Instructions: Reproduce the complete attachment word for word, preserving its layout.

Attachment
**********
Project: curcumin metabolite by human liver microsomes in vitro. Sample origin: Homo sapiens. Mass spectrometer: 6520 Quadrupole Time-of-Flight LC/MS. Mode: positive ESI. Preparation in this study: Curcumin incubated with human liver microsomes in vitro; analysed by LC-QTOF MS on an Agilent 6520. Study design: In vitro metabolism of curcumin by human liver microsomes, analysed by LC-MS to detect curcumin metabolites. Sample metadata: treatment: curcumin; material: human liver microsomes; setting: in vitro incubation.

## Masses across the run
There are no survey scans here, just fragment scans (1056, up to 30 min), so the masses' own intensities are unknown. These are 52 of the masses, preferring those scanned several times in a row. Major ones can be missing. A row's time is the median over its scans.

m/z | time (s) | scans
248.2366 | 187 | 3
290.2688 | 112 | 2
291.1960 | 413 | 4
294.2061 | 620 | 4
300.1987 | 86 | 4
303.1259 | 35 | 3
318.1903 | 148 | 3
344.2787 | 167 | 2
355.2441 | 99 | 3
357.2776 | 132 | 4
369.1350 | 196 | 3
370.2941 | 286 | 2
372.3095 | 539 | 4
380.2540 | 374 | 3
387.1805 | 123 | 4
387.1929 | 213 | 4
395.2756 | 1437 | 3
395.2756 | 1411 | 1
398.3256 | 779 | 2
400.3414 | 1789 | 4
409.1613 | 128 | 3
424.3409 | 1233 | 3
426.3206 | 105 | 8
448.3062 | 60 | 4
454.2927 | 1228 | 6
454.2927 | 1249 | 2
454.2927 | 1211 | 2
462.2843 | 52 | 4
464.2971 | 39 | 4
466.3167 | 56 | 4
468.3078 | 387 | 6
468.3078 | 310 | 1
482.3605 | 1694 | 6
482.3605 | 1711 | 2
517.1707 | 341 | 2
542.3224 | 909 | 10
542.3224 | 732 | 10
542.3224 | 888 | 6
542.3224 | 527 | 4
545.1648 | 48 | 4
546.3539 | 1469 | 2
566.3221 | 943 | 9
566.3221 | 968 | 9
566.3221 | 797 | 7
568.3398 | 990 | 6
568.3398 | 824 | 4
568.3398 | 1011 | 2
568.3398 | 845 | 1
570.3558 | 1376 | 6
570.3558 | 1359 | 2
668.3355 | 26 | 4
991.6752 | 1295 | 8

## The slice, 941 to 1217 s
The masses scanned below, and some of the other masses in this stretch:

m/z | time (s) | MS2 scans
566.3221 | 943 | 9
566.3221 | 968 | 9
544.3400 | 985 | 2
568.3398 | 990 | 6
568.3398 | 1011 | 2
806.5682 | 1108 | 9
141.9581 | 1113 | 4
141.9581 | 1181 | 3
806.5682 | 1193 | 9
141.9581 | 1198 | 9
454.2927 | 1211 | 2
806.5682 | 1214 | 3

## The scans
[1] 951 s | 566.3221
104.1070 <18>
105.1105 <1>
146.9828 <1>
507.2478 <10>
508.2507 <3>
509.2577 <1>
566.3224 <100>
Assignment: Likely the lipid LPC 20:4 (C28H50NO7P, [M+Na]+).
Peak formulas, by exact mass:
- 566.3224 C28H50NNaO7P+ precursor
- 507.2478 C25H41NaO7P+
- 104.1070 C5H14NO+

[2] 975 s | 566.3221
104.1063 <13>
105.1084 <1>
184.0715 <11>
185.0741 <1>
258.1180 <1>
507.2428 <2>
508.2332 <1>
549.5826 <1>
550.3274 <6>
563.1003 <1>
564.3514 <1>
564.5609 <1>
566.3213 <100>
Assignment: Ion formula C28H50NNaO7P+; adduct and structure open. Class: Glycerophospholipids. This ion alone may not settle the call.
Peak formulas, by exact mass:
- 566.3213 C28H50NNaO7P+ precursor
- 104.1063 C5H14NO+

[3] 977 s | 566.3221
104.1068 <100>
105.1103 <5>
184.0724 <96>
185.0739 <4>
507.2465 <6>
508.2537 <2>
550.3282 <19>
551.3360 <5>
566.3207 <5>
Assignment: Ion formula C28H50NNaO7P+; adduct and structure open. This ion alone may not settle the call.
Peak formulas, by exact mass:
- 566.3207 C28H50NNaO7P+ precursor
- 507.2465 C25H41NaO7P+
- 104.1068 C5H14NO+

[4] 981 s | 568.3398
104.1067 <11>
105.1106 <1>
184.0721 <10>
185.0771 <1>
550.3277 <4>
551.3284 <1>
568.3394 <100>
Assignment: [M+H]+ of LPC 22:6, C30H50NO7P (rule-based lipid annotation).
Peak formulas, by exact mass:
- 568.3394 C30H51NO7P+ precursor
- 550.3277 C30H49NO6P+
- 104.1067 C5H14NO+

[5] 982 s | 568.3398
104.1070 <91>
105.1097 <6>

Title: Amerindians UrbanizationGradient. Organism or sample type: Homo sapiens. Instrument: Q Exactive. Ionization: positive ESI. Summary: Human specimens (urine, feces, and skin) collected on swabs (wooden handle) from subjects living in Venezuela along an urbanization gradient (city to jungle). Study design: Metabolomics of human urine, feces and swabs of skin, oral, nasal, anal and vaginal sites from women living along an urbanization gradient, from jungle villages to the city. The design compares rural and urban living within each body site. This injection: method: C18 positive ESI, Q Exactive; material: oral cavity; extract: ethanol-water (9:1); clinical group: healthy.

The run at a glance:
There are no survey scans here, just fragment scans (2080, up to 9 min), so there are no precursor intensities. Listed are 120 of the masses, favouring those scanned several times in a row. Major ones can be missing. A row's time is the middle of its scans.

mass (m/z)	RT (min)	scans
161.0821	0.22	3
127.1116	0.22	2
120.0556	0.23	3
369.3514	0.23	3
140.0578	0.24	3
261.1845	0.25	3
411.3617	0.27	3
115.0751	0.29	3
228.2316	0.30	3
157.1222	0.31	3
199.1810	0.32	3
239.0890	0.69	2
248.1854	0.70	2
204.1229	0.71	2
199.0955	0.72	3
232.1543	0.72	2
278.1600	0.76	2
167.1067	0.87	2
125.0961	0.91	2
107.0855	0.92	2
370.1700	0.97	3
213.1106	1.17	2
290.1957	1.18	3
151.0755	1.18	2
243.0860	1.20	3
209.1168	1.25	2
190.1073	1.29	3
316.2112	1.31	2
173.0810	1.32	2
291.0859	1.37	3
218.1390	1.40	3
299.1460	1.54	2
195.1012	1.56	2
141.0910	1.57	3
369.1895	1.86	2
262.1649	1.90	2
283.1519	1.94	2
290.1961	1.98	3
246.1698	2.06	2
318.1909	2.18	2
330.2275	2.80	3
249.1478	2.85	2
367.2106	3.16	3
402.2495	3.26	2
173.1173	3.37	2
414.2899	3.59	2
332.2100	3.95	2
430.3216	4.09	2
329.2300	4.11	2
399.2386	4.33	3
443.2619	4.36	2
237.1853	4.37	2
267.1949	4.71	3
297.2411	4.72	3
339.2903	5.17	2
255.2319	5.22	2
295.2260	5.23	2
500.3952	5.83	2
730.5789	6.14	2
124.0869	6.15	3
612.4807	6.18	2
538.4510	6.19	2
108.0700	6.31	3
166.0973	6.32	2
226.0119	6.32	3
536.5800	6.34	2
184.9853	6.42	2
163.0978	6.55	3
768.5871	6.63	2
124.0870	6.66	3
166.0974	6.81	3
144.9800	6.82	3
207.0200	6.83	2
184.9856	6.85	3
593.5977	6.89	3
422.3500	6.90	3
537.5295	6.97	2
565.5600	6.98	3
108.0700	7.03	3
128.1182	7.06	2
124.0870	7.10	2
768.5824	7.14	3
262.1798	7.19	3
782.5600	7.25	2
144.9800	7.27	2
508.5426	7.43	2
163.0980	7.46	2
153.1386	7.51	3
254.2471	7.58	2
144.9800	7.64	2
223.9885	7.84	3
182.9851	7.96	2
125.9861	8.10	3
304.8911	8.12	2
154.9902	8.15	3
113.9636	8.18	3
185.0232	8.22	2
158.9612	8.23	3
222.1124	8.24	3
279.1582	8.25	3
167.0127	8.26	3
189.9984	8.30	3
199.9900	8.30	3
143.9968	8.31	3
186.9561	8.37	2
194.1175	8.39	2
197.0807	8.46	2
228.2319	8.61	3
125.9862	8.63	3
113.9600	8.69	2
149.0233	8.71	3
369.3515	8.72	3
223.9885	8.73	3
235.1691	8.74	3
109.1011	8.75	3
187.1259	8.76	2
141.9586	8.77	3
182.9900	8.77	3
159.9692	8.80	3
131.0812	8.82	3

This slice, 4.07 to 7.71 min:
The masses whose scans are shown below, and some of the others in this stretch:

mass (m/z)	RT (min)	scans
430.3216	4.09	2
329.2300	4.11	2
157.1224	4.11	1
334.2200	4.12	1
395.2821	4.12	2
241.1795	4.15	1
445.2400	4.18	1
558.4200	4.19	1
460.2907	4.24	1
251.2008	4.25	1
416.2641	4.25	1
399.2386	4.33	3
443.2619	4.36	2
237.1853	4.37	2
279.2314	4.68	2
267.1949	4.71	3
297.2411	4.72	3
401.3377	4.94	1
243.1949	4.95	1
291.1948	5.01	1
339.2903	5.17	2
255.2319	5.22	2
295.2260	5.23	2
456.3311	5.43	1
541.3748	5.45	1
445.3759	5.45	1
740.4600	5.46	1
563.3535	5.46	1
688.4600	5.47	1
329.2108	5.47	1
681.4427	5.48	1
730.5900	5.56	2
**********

Project: curcumin metabolite by human liver microsomes in vitro. Sample origin: Homo sapiens. Mass spectrometer: 6520 Quadrupole Time-of-Flight LC/MS. Mode: positive ESI. Preparation in this study: Curcumin incubated with human liver microsomes in vitro; analysed by LC-QTOF MS on an Agilent 6520. Study design: In vitro metabolism of curcumin by human liver microsomes, analysed by LC-MS to detect curcumin metabolites. Sample metadata: treatment: curcumin; material: human liver microsomes; setting: in vitro incubation.

## Masses across the run
There are no survey scans here, just fragment scans (1056, up to 30 min), so the masses' own intensities are unknown. These are 52 of the masses, preferring those scanned several times in a row. Major ones can be missing. A row's time is the median over its scans.

m/z | time (s) | scans
248.2366 | 187 | 3
290.2688 | 112 | 2
291.1960 | 413 | 4
294.2061 | 620 | 4
300.1987 | 86 | 4
303.1259 | 35 | 3
318.1903 | 148 | 3
344.2787 | 167 | 2
355.2441 | 99 | 3
357.2776 | 132 | 4
369.1350 | 196 | 3
370.2941 | 286 | 2
372.3095 | 539 | 4
380.2540 | 374 | 3
387.1805 | 123 | 4
387.1929 | 213 | 4
395.2756 | 1437 | 3
395.2756 | 1411 | 1
398.3256 | 779 | 2
400.3414 | 1789 | 4
409.1613 | 128 | 3
424.3409 | 1233 | 3
426.3206 | 105 | 8
448.3062 | 60 | 4
454.2927 | 1228 | 6
454.2927 | 1249 | 2
454.2927 | 1211 | 2
462.2843 | 52 | 4
464.2971 | 39 | 4
466.3167 | 56 | 4
468.3078 | 387 | 6
468.3078 | 310 | 1
482.3605 | 1694 | 6
482.3605 | 1711 | 2
517.1707 | 341 | 2
542.3224 | 909 | 10
542.3224 | 732 | 10
542.3224 | 888 | 6
542.3224 | 527 | 4
545.1648 | 48 | 4
546.3539 | 1469 | 2
566.3221 | 943 | 9
566.3221 | 968 | 9
566.3221 | 797 | 7
568.3398 | 990 | 6
568.3398 | 824 | 4
568.3398 | 1011 | 2
568.3398 | 845 | 1
570.3558 | 1376 | 6
570.3558 | 1359 | 2
668.3355 | 26 | 4
991.6752 | 1295 | 8

## The slice, 941 to 1217 s
The masses scanned below, and some of the other masses in this stretch:

m/z | time (s) | MS2 scans
566.3221 | 943 | 9
566.3221 | 968 | 9
544.3400 | 985 | 2
568.3398 | 990 | 6
568.3398 | 1011 | 2
806.5682 | 1108 | 9
141.9581 | 1113 | 4
141.9581 | 1181 | 3
806.5682 | 1193 | 9
141.9581 | 1198 | 9
454.2927 | 1211 | 2
806.5682 | 1214 | 3

## The scans
[1] 951 s | 566.3221
104.1070 <18>
105.1105 <1>
146.9828 <1>
507.2478 <10>
508.2507 <3>
509.2577 <1>
566.3224 <100>
Assignment: Likely the lipid LPC 20:4 (C28H50NO7P, [M+Na]+).
Peak formulas, by exact mass:
- 566.3224 C28H50NNaO7P+ precursor
- 507.2478 C25H41NaO7P+
- 104.1070 C5H14NO+

[2] 975 s | 566.3221
104.1063 <13>
105.1084 <1>
184.0715 <11>
185.0741 <1>
258.1180 <1>
507.2428 <2>
508.2332 <1>
549.5826 <1>
550.3274 <6>
563.1003 <1>
564.3514 <1>
564.5609 <1>
566.3213 <100>
Assignment: Ion formula C28H50NNaO7P+; adduct and structure open. Class: Glycerophospholipids. This ion alone may not settle the call.
Peak formulas, by exact mass:
- 566.3213 C28H50NNaO7P+ precursor
- 104.1063 C5H14NO+

[3] 977 s | 566.3221
104.1068 <100>
105.1103 <5>
184.0724 <96>
185.0739 <4>
507.2465 <6>
508.2537 <2>
550.3282 <19>
551.3360 <5>
566.3207 <5>
Assignment: Ion formula C28H50NNaO7P+; adduct and structure open. This ion alone may not settle the call.
Peak formulas, by exact mass:
- 566.3207 C28H50NNaO7P+ precursor
- 507.2465 C25H41NaO7P+
- 104.1068 C5H14NO+

[4] 981 s | 568.3398
104.1067 <11>
105.1106 <1>
184.0721 <10>
185.0771 <1>
550.3277 <4>
551.3284 <1>
568.3394 <100>
Assignment: [M+H]+ of LPC 22:6, C30H50NO7P (rule-based lipid annotation).
Peak formulas, by exact mass:
- 568.3394 C30H51NO7P+ precursor
- 550.3277 C30H49NO6P+
- 104.1067 C5H14NO+

[5] 982 s | 568.3398
104.1070 <91>
105.1097 <6>

Title: Amerindians UrbanizationGradient. Organism or sample type: Homo sapiens. Instrument: Q Exactive. Ionization: positive ESI. Summary: Human specimens (urine, feces, and skin) collected on swabs (wooden handle) from subjects living in Venezuela along an urbanization gradient (city to jungle). Study design: Metabolomics of human urine, feces and swabs of skin, oral, nasal, anal and vaginal sites from women living along an urbanization gradient, from jungle villages to the city. The design compares rural and urban living within each body site. This injection: method: C18 positive ESI, Q Exactive; material: oral cavity; extract: ethanol-water (9:1); clinical group: healthy.

The run at a glance:
There are no survey scans here, just fragment scans (2080, up to 9 min), so there are no precursor intensities. Listed are 120 of the masses, favouring those scanned several times in a row. Major ones can be missing. A row's time is the middle of its scans.

mass (m/z)	RT (min)	scans
161.0821	0.22	3
127.1116	0.22	2
120.0556	0.23	3
369.3514	0.23	3
140.0578	0.24	3
261.1845	0.25	3
411.3617	0.27	3
115.0751	0.29	3
228.2316	0.30	3
157.1222	0.31	3
199.1810	0.32	3
239.0890	0.69	2
248.1854	0.70	2
204.1229	0.71	2
199.0955	0.72	3
232.1543	0.72	2
278.1600	0.76	2
167.1067	0.87	2
125.0961	0.91	2
107.0855	0.92	2
370.1700	0.97	3
213.1106	1.17	2
290.1957	1.18	3
151.0755	1.18	2
243.0860	1.20	3
209.1168	1.25	2
190.1073	1.29	3
316.2112	1.31	2
173.0810	1.32	2
291.0859	1.37	3
218.1390	1.40	3
299.1460	1.54	2
195.1012	1.56	2
141.0910	1.57	3
369.1895	1.86	2
262.1649	1.90	2
283.1519	1.94	2
290.1961	1.98	3
246.1698	2.06	2
318.1909	2.18	2
330.2275	2.80	3
249.1478	2.85	2
367.2106	3.16	3
402.2495	3.26	2
173.1173	3.37	2
414.2899	3.59	2
332.2100	3.95	2
430.3216	4.09	2
329.2300	4.11	2
399.2386	4.33	3
443.2619	4.36	2
237.1853	4.37	2
267.1949	4.71	3
297.2411	4.72	3
339.2903	5.17	2
255.2319	5.22	2
295.2260	5.23	2
500.3952	5.83	2
730.5789	6.14	2
124.0869	6.15	3
612.4807	6.18	2
538.4510	6.19	2
108.0700	6.31	3
166.0973	6.32	2
226.0119	6.32	3
536.5800	6.34	2
184.9853	6.42	2
163.0978	6.55	3
768.5871	6.63	2
124.0870	6.66	3
166.0974	6.81	3
144.9800	6.82	3
207.0200	6.83	2
184.9856	6.85	3
593.5977	6.89	3
422.3500	6.90	3
537.5295	6.97	2
565.5600	6.98	3
108.0700	7.03	3
128.1182	7.06	2
124.0870	7.10	2
768.5824	7.14	3
262.1798	7.19	3
782.5600	7.25	2
144.9800	7.27	2
508.5426	7.43	2
163.0980	7.46	2
153.1386	7.51	3
254.2471	7.58	2
144.9800	7.64	2
223.9885	7.84	3
182.9851	7.96	2
125.9861	8.10	3
304.8911	8.12	2
154.9902	8.15	3
113.9636	8.18	3
185.0232	8.22	2
158.9612	8.23	3
222.1124	8.24	3
279.1582	8.25	3
167.0127	8.26	3
189.9984	8.30	3
199.9900	8.30	3
143.9968	8.31	3
186.9561	8.37	2
194.1175	8.39	2
197.0807	8.46	2
228.2319	8.61	3
125.9862	8.63	3
113.9600	8.69	2
149.0233	8.71	3
369.3515	8.72	3
223.9885	8.73	3
235.1691	8.74	3
109.1011	8.75	3
187.1259	8.76	2
141.9586	8.77	3
182.9900	8.77	3
159.9692	8.80	3
131.0812	8.82	3

This slice, 4.07 to 7.71 min:
The masses whose scans are shown below, and some of the others in this stretch:

mass (m/z)	RT (min)	scans
430.3216	4.09	2
329.2300	4.11	2
157.1224	4.11	1
334.2200	4.12	1
395.2821	4.12	2
241.1795	4.15	1
445.2400	4.18	1
558.4200	4.19	1
460.2907	4.24	1
251.2008	4.25	1
416.2641	4.25	1
399.2386	4.33	3
443.2619	4.36	2
237.1853	4.37	2
279.2314	4.68	2
267.1949	4.71	3
297.2411	4.72	3
401.3377	4.94	1
243.1949	4.95	1
291.1948	5.01	1
339.2903	5.17	2
255.2319	5.22	2
295.2260	5.23	2
456.3311	5.43	1
541.3748	5.45	1
445.3759	5.45	1
740.4600	5.46	1
563.3535	5.46	1
688.4600	5.47	1
329.2108	5.47	1
681.4427	5.48	1
730.5900	5.56	2